The other responders have all given great answers. I want to show you how refactoring works in action, not just for this specific problem knowing things about Fibonacci numbers, but as an iterative process that carefully whittles down code to the bare minimum. Refactoring lets us start with working but complicated code and steadily pare it down one step at a time. Let me show you all of the in between steps you could make while working your way towards the final solution.

Note: I've changed your initial starting values to 1 and 1 instead of 1 and 2. Strictly speaking, the Fibonacci sequence begins with two 1's, as in 1, 1, 2, 3, 5...

### Step 1 - Reverse the list

For starters, to get rid of the repetitive `list.size() - x`

expressions you could add the numbers in *reverse* order. Then finding the two most recent numbers is simpler.

```
public long fibb()
{
ArrayList<Integer> list = new ArrayList<Integer>();
list.add(1);
list.add(1);
while (list.get(0) + list.get(1) < 4000000) {
// Use list.add(0, ...) to add entries to the *front*.
list.add(0, list.get(0) + list.get(1));
}
long value = 0;
for (int i = 0; i < list.size(); i++) {
if (list.get(i) % 2 == 0) {
value += list.get(i);
}
}
return value;
}
```

### Step 2 - Switch to a linked list

Let's switch the `ArrayList`

to a `LinkedList`

. Inserting at the beginning of an array is inefficient, whereas its a quick operation on a linked list.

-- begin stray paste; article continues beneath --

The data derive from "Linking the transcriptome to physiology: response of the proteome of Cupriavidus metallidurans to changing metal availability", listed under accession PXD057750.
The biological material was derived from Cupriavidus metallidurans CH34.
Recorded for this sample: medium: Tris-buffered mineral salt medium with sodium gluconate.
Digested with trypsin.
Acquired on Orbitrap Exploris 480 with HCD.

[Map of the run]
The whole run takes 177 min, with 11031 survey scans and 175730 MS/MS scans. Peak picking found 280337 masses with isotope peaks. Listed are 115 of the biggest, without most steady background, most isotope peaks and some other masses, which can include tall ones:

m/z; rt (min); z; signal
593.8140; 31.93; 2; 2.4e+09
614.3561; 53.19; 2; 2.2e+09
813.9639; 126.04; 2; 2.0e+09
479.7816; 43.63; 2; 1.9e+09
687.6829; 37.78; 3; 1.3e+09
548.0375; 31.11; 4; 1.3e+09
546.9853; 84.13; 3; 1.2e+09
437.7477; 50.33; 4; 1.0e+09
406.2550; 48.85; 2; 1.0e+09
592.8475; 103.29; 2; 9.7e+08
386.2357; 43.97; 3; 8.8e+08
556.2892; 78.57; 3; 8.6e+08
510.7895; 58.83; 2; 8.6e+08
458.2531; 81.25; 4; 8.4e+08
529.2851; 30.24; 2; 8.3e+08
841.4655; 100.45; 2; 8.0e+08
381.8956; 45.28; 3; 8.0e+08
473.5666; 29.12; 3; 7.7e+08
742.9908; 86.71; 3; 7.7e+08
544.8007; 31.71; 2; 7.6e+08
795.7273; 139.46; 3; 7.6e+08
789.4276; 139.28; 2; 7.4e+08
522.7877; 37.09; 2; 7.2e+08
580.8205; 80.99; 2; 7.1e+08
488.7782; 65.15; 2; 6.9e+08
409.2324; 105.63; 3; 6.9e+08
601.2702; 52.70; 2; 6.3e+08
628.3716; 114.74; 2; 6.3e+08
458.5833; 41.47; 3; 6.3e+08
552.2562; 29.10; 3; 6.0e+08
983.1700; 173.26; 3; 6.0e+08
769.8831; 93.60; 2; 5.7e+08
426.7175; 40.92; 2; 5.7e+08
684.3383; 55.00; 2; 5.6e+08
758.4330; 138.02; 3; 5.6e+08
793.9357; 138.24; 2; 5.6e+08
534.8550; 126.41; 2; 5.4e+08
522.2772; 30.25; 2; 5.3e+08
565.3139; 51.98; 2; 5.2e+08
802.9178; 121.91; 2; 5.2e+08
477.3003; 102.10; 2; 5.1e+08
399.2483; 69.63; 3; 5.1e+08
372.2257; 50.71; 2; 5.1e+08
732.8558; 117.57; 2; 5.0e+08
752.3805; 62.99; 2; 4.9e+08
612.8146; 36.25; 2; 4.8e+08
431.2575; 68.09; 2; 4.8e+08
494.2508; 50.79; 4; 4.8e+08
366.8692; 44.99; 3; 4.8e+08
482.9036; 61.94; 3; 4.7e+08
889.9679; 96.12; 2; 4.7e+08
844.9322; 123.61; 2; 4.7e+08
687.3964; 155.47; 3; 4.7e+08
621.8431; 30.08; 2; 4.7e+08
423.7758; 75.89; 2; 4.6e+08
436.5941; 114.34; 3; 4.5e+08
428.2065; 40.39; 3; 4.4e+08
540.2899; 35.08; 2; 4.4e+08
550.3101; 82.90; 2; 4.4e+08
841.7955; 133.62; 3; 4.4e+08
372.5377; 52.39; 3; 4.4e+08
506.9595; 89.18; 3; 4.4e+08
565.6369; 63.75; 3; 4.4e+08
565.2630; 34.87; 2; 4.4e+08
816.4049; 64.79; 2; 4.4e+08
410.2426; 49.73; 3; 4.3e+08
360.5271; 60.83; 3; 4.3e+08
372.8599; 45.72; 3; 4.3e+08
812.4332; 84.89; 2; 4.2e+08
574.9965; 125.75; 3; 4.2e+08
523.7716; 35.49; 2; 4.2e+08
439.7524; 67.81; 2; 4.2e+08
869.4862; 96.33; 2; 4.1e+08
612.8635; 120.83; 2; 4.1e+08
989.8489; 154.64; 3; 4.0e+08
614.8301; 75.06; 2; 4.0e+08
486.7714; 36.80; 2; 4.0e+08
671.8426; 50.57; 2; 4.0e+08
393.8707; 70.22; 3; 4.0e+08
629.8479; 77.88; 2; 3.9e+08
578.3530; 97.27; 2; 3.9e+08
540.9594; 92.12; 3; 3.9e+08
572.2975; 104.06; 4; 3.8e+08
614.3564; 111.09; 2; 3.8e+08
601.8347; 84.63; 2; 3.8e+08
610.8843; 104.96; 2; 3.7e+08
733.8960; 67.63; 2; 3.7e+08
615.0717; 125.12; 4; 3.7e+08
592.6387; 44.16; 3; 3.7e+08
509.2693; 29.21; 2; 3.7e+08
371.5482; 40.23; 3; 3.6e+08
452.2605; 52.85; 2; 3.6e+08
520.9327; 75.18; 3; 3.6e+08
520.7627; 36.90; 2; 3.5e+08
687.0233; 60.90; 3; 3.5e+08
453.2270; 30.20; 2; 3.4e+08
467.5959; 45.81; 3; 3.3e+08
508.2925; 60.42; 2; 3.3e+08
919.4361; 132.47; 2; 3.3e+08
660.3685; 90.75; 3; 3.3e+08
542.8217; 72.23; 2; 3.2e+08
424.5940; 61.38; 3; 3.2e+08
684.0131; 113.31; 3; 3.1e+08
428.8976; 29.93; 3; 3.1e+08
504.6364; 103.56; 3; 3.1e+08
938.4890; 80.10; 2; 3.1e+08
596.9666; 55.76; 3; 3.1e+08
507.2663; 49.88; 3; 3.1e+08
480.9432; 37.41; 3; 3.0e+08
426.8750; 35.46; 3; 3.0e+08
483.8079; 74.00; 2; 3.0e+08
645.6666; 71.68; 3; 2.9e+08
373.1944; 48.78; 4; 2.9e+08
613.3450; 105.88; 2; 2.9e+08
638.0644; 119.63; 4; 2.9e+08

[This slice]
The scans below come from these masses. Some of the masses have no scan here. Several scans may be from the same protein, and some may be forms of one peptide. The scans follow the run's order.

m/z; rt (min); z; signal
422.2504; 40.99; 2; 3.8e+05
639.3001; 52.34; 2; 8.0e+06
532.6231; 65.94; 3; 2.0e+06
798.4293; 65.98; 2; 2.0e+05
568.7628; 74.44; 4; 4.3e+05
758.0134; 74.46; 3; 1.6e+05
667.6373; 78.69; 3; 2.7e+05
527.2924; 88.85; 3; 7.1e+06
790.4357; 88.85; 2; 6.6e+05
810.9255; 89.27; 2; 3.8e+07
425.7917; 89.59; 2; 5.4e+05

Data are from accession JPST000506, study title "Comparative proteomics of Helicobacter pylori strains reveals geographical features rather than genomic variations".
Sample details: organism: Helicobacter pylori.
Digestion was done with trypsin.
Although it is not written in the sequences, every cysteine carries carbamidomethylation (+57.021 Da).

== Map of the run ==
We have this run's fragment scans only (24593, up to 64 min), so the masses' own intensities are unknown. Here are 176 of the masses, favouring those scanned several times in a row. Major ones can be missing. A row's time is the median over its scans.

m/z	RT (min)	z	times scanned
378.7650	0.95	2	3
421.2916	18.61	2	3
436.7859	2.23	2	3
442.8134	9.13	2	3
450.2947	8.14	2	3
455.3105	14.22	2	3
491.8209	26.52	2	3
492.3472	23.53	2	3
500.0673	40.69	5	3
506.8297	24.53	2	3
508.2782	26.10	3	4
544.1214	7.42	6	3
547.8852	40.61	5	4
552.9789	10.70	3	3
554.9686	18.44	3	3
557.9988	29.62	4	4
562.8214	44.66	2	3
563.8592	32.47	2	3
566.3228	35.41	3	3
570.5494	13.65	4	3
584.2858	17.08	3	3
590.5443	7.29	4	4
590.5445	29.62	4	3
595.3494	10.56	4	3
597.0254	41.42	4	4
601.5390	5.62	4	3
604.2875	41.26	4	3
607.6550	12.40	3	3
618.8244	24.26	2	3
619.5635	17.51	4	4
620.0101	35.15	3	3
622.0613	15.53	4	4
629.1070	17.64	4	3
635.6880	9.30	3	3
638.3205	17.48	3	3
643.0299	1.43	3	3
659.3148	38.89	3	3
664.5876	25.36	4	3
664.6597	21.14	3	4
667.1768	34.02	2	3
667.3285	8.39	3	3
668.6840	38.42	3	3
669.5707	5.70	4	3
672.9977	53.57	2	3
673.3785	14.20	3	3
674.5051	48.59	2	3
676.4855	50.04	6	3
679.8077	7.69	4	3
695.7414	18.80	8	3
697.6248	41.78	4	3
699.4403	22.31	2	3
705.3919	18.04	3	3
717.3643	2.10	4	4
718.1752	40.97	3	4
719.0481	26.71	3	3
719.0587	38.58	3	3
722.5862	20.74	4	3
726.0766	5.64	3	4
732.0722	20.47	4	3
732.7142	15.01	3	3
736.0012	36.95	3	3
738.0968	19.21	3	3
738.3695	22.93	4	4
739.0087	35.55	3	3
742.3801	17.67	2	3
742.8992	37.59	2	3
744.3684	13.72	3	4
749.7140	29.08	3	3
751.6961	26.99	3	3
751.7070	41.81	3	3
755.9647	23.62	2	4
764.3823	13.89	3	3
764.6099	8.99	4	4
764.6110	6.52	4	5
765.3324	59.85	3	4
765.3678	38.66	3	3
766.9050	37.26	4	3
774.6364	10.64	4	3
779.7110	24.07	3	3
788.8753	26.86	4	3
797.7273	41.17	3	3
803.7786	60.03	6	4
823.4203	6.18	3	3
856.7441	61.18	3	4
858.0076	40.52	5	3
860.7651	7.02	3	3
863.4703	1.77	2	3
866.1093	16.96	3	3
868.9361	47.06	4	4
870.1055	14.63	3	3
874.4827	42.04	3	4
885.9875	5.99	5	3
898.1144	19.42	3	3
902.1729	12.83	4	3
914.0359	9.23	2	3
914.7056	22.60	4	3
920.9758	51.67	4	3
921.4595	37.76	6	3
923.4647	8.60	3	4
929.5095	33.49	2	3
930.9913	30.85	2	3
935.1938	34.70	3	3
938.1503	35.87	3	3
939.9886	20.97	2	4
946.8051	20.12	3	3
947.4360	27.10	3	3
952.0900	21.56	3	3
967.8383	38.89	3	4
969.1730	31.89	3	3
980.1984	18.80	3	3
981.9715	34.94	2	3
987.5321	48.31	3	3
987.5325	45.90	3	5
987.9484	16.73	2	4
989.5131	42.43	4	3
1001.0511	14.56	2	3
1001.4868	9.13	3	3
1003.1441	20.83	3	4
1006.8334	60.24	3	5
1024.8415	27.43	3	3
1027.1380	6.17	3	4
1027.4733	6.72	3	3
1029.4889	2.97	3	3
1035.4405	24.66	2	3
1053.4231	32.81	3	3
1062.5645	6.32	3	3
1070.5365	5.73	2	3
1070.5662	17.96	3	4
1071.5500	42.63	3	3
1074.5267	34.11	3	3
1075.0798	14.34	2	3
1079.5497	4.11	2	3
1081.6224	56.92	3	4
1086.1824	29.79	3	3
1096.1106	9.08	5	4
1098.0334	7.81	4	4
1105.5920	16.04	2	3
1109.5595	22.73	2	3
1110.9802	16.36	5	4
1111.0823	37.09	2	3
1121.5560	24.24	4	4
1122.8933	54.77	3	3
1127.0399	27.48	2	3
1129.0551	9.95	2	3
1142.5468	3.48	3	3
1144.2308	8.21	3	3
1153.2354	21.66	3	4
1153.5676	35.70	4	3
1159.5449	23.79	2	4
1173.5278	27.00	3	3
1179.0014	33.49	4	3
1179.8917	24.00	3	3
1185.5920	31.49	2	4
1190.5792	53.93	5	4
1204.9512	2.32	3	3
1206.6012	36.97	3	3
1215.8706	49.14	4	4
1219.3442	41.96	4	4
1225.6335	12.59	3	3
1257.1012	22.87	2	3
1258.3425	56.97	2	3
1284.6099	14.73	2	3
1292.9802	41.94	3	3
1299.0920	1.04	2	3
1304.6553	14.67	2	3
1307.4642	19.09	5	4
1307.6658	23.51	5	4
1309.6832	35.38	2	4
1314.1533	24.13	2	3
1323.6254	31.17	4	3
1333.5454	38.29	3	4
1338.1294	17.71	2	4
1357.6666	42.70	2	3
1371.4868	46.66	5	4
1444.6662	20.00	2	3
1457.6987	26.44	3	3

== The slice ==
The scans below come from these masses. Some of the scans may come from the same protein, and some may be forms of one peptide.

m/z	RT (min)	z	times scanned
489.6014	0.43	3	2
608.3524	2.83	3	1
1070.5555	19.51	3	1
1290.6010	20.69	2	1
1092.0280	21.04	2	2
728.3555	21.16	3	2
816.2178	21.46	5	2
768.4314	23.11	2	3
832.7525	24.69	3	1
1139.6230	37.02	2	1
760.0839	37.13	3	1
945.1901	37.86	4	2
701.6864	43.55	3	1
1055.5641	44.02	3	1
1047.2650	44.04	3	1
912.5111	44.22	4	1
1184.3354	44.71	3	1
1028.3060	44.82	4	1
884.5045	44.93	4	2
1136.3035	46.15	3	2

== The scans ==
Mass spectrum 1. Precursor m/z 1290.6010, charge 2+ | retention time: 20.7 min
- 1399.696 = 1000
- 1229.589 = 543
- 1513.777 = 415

Along those lines, we'll need to get rid of the `get()`

calls in the second loop. Looking up entries by index is slow using linked lists. To do this I've changed the second loop to use `for (variable: container)`

syntax.

```
public long fibb()
{
// Changed to use a linked list for faster insertions.
List<Integer> list = new LinkedList<Integer>();
list.add(1);
list.add(1);
// Using get() is normally a bad idea on linked lists, but we can get away
// with get(0) and get(1) since those indexes are small.
while (list.get(0) + list.get(1) < 4000000) {
list.add(0, list.get(0) + list.get(1));
}
long value = 0;
// Altered loop to avoid expensive get(i) calls.
for (Integer n: list) {
if (n % 2 == 0) {
value += n;
}
}
return value;
}
```

### Step 3 - Combine the loops

The next optimization is to combine the two loops. Instead of generating all of the numbers first and then checking for even ones later, you could check for even numbers as you generate them.

```
public long fibb()
{
List<Integer> list = new LinkedList<Integer>();
long value = 0;
list.add(1);
list.add(1);
while (list.get(0) + list.get(1) < 4000000) {
int next = list.get(0) + list.get(1);
list.add(0, next);
if (next % 2 == 0) {
value += next;
}
}
return value;
}
```

### Step 4 - Eliminate the list

Now you might notice that you never refer to numbers beyond index 1. Numbers at positions 2 and beyond are never used again. This hints that you don't even need to keep a list of all the numbers any more. Since you are checking for the even numbers as they are generated, you can now throw away all but the two most recent numbers.

Also, as a minor detail, let's rename `value`

to `total`

.

```
public long fibb()
{
int a = 1, b = 1;
long total = 0;
while (a + b < 4000000) {
// Calculate the next number.
int c = a + b;
// Check if it's even.
if (c % 2 == 0) {
total += c;
}
// Shift the values.
a = b;
b = c;
}
return total;
}
```